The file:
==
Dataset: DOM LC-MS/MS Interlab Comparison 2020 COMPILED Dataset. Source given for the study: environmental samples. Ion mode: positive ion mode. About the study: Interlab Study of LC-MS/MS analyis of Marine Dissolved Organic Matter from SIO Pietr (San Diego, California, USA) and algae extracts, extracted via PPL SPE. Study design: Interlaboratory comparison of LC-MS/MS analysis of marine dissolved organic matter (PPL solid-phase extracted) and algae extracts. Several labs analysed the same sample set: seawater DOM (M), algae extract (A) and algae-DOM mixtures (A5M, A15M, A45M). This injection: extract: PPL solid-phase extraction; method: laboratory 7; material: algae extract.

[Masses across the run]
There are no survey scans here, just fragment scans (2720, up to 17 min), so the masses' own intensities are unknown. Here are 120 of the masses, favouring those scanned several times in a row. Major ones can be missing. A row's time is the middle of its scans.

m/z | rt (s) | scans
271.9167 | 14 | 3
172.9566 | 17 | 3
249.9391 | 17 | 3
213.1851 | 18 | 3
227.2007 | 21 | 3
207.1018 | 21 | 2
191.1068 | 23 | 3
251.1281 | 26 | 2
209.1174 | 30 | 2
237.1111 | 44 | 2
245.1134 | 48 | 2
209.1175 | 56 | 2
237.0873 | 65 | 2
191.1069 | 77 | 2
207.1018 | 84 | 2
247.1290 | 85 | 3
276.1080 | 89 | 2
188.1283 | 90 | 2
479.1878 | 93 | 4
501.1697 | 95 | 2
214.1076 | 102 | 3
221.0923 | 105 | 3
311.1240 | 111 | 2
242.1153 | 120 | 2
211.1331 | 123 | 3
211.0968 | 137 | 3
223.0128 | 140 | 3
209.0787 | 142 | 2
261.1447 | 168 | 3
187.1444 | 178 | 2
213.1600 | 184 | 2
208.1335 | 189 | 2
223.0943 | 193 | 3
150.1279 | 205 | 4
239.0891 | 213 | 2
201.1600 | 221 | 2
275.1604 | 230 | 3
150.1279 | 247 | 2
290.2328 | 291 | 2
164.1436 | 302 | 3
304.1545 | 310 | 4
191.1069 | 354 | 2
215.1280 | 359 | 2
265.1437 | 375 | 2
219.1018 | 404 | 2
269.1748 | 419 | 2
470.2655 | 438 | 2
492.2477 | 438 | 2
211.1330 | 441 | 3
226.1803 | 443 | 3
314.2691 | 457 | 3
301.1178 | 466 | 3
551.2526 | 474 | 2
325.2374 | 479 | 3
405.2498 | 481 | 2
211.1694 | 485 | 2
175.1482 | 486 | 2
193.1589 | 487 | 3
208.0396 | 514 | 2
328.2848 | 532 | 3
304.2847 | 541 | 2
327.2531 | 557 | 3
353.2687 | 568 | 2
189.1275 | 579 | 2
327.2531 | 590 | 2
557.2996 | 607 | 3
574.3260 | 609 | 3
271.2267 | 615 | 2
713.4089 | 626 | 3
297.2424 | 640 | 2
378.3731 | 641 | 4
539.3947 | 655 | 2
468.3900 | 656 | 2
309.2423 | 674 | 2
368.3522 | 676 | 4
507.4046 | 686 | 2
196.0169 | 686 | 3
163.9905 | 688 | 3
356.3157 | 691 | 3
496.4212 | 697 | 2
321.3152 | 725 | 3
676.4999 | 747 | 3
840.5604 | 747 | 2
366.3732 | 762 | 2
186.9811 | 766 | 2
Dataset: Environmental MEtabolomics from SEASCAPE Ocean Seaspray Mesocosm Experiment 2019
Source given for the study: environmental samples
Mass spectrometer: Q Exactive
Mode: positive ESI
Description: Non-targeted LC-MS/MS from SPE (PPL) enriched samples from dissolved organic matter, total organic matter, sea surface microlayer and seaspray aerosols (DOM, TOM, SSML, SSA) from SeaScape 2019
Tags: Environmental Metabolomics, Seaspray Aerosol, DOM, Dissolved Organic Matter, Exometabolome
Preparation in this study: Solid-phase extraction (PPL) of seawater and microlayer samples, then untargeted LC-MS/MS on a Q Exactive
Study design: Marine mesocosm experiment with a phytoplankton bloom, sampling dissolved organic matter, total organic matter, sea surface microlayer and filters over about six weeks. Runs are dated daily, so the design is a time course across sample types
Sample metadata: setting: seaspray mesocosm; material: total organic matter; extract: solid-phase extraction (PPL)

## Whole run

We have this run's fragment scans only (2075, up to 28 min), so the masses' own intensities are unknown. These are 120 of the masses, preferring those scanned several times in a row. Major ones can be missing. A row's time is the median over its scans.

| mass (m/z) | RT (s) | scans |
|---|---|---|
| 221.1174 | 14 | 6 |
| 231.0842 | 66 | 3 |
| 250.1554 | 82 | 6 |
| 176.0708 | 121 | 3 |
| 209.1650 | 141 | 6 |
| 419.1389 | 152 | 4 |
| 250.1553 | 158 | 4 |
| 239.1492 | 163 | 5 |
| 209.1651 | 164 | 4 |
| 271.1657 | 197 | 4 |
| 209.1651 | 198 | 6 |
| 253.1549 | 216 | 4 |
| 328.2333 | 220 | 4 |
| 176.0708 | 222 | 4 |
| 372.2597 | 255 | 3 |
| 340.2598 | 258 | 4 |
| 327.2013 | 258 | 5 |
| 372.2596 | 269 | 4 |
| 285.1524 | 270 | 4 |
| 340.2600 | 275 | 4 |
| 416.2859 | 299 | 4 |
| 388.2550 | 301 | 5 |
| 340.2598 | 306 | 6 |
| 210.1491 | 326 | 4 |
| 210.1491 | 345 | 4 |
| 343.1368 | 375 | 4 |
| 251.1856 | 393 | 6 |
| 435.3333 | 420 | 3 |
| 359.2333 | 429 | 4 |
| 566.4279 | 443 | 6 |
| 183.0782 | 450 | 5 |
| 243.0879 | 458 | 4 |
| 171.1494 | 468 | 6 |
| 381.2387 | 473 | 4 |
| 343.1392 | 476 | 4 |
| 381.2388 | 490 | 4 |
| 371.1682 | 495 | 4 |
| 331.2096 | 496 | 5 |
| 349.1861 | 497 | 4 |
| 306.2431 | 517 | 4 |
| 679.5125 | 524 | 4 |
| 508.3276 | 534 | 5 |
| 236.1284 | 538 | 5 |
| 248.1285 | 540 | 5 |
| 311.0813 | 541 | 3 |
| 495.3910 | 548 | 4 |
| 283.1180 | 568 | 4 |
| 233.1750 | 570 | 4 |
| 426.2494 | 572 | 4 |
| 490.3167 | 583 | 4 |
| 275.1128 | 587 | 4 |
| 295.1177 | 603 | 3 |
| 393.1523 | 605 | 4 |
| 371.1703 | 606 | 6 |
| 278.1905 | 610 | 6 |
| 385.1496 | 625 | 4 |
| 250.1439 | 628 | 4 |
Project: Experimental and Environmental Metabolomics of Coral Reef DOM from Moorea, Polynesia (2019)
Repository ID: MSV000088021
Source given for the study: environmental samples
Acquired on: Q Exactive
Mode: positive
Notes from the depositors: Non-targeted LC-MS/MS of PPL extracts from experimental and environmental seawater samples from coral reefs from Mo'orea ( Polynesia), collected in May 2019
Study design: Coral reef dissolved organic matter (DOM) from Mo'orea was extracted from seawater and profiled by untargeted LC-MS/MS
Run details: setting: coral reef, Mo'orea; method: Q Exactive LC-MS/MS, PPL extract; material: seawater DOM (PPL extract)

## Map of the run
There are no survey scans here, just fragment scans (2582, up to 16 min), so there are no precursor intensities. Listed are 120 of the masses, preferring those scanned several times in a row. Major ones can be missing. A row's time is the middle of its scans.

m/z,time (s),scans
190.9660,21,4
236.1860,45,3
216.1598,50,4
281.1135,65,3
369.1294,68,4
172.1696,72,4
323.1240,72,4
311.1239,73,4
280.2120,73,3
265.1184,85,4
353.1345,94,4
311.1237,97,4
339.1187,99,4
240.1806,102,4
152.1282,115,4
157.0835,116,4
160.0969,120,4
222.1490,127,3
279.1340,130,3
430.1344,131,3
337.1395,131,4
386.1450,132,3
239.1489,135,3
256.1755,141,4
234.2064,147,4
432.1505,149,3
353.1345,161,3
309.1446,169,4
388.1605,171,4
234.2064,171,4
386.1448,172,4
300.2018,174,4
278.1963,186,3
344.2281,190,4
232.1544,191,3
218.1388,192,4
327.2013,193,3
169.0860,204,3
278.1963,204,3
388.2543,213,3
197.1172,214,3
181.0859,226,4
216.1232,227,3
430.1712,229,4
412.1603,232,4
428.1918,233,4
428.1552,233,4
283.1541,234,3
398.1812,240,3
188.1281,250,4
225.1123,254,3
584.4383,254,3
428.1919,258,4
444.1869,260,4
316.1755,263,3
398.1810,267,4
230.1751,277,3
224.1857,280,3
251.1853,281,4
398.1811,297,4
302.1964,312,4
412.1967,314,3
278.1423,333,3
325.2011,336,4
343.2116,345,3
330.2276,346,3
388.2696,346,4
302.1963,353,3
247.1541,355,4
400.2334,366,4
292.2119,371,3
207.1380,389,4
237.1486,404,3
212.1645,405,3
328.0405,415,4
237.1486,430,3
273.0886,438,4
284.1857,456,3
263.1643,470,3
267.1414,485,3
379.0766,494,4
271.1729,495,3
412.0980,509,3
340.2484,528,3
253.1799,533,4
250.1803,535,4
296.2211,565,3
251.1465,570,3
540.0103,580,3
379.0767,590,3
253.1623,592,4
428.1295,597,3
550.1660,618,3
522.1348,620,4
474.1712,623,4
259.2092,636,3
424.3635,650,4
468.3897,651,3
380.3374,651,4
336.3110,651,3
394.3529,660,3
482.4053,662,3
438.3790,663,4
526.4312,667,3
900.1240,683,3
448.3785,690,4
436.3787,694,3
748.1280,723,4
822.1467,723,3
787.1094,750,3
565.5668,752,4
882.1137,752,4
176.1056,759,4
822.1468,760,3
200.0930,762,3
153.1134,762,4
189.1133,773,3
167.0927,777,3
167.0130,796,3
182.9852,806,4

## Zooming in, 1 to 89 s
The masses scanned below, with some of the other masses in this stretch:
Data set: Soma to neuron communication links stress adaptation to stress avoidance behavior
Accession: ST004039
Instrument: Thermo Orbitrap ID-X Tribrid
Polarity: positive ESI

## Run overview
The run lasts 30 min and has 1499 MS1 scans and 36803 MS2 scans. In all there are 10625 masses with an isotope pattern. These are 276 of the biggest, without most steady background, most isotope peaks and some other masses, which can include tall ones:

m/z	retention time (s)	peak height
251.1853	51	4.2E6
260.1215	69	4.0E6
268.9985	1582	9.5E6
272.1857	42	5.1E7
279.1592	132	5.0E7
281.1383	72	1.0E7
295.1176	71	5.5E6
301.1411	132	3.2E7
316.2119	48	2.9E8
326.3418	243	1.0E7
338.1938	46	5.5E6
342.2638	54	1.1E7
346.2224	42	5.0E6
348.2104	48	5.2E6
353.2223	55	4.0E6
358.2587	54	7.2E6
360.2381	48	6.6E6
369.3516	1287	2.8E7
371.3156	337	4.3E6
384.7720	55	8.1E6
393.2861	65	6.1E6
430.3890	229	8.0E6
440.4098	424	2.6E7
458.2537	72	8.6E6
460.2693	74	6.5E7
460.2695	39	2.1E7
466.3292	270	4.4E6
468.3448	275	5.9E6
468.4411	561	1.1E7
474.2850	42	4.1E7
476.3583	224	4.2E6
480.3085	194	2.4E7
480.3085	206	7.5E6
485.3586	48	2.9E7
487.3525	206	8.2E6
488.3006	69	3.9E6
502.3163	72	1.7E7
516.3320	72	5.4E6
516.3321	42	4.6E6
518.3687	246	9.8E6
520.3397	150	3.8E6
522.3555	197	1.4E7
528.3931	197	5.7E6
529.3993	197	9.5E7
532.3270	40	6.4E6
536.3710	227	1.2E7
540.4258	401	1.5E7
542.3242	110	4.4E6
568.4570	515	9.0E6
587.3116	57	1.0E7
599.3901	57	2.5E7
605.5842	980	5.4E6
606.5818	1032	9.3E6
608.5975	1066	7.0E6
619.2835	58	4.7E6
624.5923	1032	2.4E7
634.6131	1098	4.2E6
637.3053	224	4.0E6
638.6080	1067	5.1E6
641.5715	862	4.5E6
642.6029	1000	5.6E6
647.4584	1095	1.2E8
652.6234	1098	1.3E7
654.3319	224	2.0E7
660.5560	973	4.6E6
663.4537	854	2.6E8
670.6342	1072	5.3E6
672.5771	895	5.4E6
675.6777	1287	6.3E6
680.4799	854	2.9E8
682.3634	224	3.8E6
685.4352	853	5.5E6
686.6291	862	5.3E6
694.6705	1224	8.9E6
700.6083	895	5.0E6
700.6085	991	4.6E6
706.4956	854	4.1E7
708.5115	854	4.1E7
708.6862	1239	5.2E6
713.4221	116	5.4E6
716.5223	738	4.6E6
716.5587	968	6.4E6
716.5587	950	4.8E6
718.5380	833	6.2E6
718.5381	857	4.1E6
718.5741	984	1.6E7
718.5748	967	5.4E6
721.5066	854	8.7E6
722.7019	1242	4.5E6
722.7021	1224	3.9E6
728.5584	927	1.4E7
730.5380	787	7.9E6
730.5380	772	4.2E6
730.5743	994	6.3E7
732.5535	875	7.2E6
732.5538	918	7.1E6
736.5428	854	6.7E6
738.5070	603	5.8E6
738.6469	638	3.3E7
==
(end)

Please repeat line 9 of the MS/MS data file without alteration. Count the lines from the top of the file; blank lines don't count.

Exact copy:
227.2007 | 21 | 3